Caspian Weekly, August 21st, 2009
Another report about torture in Iran just surfaced. This time it was 19-year-old Mohammad K. who was arrested during Iran’s post election unrest and was locked up in the Kahrizak detention facility. All but two of his upper teeth had been knocked out. His nails had been pulled out.
His head had been bashed in. His kidneys had stopped working. The stitches around his anus appeared to indicate a rape. He died shortly thereafter, at a Tehran hospital. But his story is still making waves.
Our newspapers and screens have been flooded with stories pictures of brave young men and women who protested in demand to get their stolen votes. Some pictures, like that of Neda, the 26 year old woman who was brutally shot dead by Iranian security forces, became iconic and reached almost every major screen in the world in a matter of hours. But it is interesting to note that all of this is happening while the Iranian government has blocked much of the country’s communications in an attempt to stop the flow of pictures and videos getting to the outside world.
Iran uses what the OpenNet Initiative calls “one of the most extensive technical filtering systems in the world.” Responding to the recent wave of protests, Iran unveiled a new high-tech apparatus that effectively instituted a three prong internet strategy based on blocking internet communications, the production of counter communications and intimidation of dissidents.
Iran’s blocking lists, containing tens of thousands of websites, are controlled by the Supreme Council of the Cultural Revolution. Following the disputed June 12 presidential election, Facebook, Twitter and YouTube were also added to the growing list of blocked websites.
In addition, the government has increased its tracking ability which now enables it to trace computers from which images and videos of Iran ‘s protests are sent out to the rest of the world – a technology that has led to the arrest of a number of bloggers and activists in the last few weeks. And as if this is not enough, the government has adopted a pro-active approach with websites such as http://www.gerdab.ir/ that posts pictures of demonstrators and asks people to identify them for the purpose of arrest and punishment.
Nevertheless, technologically speaking, blocking the internet is almost a futile battle. Iran’s internet environment is simply too large and too savvy to be blocked. There are over 600 internet providers in Iran and although they are all subject to the supervision of the Telecommunications Company of Iran (TCI), their manual installation of surveillance and filtering software means that they vary in terms of their filtering ability.
There is wide spread availability of software to overcome many of these filter systems, either by bypassing the software or by using a proxy server. Iranian dissidents such as Ahmed Batebi have helped develop a software application that enables users to trick some of the censorship systems while confusing the identification of local IP addresses.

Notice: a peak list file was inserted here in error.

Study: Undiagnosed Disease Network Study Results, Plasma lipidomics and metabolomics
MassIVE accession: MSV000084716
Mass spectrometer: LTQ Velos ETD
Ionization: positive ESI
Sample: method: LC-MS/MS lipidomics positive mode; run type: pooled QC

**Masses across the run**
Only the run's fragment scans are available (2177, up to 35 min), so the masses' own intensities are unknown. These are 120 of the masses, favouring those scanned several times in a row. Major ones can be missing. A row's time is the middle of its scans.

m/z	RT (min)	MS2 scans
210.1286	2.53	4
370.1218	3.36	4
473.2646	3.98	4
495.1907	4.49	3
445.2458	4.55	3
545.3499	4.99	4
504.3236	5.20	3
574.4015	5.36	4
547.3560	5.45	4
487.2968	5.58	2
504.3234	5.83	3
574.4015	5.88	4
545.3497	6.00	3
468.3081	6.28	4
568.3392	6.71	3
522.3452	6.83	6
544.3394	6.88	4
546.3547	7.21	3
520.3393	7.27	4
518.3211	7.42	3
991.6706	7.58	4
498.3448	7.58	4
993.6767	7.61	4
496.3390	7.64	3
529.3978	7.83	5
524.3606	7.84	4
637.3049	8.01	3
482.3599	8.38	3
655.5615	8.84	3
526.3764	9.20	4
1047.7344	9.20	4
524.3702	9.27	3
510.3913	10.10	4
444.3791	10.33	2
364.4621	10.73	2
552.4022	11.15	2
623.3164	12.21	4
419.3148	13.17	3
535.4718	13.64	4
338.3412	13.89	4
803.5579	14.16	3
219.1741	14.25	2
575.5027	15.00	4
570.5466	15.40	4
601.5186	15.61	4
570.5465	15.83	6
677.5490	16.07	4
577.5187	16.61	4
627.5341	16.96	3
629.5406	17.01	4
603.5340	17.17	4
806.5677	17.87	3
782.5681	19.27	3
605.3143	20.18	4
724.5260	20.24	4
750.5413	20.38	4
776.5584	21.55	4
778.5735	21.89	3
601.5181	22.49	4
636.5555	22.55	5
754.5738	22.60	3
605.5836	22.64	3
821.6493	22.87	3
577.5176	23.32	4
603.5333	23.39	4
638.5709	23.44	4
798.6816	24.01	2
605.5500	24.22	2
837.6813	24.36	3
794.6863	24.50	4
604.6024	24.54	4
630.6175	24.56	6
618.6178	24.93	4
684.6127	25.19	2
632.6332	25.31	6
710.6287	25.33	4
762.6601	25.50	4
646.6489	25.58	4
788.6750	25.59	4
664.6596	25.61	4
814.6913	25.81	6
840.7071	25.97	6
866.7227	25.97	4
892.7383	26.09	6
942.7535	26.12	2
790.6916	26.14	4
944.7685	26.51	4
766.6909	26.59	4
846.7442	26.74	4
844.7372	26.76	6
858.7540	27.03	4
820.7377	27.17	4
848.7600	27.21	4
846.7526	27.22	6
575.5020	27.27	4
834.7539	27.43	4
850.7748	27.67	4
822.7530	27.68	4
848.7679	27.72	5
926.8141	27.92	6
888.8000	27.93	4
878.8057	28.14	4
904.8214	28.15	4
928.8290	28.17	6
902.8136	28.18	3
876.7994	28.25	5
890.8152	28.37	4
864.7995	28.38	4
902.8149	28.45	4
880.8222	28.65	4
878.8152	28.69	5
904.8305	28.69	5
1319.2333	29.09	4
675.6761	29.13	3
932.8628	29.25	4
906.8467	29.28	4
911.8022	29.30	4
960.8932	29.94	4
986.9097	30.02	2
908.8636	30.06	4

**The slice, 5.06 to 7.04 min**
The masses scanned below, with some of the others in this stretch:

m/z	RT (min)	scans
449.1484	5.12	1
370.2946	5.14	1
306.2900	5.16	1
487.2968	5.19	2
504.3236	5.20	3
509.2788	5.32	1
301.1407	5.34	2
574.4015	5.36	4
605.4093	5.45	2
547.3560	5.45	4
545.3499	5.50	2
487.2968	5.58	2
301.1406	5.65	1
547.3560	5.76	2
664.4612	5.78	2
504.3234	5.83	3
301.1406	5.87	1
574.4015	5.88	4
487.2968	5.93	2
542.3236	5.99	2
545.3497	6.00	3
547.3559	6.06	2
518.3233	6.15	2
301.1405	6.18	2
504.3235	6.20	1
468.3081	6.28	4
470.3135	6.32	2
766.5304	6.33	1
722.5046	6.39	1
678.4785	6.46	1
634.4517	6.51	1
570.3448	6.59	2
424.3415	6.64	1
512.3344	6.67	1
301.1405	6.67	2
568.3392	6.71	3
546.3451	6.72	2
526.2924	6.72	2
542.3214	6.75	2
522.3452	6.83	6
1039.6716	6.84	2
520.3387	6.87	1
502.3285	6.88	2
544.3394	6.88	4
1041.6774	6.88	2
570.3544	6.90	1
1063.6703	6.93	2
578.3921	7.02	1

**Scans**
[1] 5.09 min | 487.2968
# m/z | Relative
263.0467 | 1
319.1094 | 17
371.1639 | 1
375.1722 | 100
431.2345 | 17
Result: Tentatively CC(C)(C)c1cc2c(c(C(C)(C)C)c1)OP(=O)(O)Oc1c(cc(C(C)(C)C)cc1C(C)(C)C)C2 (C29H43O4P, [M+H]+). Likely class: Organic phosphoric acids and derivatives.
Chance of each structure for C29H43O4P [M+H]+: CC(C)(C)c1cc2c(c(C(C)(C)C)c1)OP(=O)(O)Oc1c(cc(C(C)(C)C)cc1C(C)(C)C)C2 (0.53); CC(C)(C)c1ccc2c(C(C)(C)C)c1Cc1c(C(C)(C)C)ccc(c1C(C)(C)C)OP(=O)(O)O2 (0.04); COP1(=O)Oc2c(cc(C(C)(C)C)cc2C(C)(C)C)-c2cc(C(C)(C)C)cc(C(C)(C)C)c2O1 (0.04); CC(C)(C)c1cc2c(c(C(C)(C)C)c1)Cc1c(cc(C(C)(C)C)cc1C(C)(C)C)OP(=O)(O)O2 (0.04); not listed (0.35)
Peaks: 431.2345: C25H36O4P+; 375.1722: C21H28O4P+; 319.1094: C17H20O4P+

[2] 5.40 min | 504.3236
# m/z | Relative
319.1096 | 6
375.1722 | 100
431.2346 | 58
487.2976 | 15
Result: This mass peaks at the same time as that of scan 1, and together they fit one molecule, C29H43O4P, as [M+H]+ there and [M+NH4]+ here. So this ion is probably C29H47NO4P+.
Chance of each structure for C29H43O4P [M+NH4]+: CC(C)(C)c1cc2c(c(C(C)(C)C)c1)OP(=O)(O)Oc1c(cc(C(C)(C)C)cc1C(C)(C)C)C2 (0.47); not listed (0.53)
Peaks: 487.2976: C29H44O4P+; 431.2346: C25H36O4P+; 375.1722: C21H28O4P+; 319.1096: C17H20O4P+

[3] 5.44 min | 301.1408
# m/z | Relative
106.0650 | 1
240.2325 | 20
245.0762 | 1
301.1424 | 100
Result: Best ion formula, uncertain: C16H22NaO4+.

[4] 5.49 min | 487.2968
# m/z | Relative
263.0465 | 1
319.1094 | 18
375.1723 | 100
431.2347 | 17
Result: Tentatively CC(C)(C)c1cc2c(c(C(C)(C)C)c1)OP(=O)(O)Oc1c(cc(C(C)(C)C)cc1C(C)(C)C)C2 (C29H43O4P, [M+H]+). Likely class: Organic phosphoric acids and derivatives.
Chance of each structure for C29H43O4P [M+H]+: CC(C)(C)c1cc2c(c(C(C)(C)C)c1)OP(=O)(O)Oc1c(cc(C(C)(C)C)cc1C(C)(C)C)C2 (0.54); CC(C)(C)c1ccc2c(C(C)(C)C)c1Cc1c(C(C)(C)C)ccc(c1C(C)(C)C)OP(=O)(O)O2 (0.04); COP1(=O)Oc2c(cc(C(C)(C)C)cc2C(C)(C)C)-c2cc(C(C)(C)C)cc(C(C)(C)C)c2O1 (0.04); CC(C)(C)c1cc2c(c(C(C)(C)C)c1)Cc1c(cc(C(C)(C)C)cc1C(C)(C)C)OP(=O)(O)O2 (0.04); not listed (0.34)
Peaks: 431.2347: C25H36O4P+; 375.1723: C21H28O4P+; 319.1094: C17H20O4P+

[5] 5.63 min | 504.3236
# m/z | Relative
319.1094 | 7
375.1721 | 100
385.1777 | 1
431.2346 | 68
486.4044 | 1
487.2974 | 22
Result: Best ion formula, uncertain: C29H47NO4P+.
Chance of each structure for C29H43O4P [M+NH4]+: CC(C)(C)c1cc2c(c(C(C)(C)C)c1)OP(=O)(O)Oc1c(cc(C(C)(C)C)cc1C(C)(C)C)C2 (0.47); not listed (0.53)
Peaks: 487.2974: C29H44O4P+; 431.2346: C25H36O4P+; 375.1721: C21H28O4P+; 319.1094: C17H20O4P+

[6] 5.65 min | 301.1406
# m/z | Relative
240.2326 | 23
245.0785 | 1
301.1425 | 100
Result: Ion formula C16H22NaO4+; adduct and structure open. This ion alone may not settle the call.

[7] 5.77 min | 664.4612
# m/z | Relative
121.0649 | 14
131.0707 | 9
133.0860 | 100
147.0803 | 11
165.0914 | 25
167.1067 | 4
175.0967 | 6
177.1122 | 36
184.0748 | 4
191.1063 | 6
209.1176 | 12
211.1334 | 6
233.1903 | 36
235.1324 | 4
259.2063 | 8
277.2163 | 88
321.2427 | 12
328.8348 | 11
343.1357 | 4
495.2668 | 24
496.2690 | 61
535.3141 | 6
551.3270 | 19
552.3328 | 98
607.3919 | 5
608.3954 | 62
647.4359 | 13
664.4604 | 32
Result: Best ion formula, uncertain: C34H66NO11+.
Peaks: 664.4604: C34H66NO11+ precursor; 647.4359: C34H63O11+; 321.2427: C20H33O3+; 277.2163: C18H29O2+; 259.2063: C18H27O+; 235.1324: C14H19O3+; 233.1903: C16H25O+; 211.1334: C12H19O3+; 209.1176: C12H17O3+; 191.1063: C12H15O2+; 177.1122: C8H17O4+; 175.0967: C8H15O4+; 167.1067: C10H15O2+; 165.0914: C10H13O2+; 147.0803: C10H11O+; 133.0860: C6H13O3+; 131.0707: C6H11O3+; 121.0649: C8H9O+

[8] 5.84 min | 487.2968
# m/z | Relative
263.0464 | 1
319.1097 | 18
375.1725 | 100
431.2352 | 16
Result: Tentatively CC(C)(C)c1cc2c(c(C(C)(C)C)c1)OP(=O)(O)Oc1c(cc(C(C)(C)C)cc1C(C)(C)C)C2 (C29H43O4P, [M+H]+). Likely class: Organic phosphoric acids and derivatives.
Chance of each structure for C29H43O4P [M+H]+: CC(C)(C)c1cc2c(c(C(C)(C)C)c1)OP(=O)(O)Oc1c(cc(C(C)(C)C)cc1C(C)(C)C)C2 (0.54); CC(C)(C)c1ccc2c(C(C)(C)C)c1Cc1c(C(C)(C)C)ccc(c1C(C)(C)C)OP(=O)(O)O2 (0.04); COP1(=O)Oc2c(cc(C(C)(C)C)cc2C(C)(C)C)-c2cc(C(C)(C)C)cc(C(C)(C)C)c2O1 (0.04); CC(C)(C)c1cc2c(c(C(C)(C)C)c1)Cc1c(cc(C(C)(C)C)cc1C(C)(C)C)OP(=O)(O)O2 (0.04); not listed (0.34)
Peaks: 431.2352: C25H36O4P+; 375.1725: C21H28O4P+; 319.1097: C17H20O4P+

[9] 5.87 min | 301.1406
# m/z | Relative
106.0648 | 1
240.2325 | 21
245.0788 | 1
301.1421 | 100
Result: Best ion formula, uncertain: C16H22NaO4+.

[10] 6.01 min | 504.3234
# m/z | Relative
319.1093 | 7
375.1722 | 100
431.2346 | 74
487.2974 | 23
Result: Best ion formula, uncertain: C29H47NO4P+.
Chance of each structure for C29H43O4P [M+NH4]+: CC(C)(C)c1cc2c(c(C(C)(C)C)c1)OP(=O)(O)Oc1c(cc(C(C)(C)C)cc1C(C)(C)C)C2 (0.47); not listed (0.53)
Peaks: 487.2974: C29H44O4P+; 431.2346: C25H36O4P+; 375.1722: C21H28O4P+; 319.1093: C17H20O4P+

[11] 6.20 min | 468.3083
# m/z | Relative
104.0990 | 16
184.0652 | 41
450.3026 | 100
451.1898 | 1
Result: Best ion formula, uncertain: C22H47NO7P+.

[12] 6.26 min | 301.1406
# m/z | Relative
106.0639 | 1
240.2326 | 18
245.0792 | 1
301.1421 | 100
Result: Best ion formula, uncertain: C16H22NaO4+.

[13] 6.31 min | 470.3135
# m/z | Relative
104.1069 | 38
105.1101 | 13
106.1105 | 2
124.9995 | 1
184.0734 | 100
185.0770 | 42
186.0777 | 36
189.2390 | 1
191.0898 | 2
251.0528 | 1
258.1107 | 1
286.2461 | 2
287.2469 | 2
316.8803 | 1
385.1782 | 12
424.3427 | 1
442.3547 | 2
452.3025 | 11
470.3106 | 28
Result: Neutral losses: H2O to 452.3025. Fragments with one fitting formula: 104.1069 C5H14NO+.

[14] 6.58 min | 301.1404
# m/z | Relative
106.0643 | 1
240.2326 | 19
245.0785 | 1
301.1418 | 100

The Global Internet Freedom Consortium (GIF) – an initiative that was originally started by Chinese-American practitioners of Falun Gong for bypassing the sophisticated Chinese internet filtering system, was also dispatched to Iran. This system, used by approximately 400,000 in Iran, has helped get many of the YouTube and Twitter pictures out despite Iranian censorship efforts.
The Iranian regime understands all of this and, hence, if they cannot shut down the message – their next best tactic is to shut down the messengers.
According to Reporters without Borders, Forty-one Iranian journalists and bloggers have been detained in the one month since the disputed June 12 presidential elections. Most of them are below 25 years of age.
The crackdown on the Iranian youth is so severe that even children of former or current officials of the regime are not immune. A case in point is the late Mr. Mohsen , whose father Dr. Abdulhossein Rooholamini was a close adviser to General Rezai, the former head of the Revolutionary Guards and a senior adviser to the minister of health in Ahmadinejad’s cabinet.
Mr. Mohsen Rooholaminin a computer major, was arrested during a street protest on the anniversary of the Student uprisings. According to his father, all his attempts to find and release him from prison came to nothing until last week when he received a call from prison officials informing him of his son’s death! Human rights groups have documented well over 100 such deaths since the election. Over 200 others, accused of being “agents of the unrest” and “members of anti-revolutionary groups” remain in prisons and detention centers. These are the new enemies of the Islamic revolution: Young, determined and fearless.
Nobel laureate Pearl S. Buck once said that “The young do not know enough to be prudent, and therefore they attempt the impossible, and achieve it, generation after generation.” And this appears to be the case when it comes to Iran. This generation of young Iranians might achieve what only a few short weeks ago seemed impossible: fighting to end the evils of the Islamic regime in Iran and regain their freedom. They have a story to be told. It’s dramatic and passionate at times. But they must share their story as this may be their only way to win. Please watch and help to spread the word. You may well see history in its very making.
Nir Boms is the vice president of the Center for Freedom in the Middle East and a senior contributor to CyberDissidents.org . Shayan Arya is an Iranian activist, member of the Constitutionalist Party of Iran and associate researcher at the Institute for Monitoring Peace and Cultural Tolerance in School Education.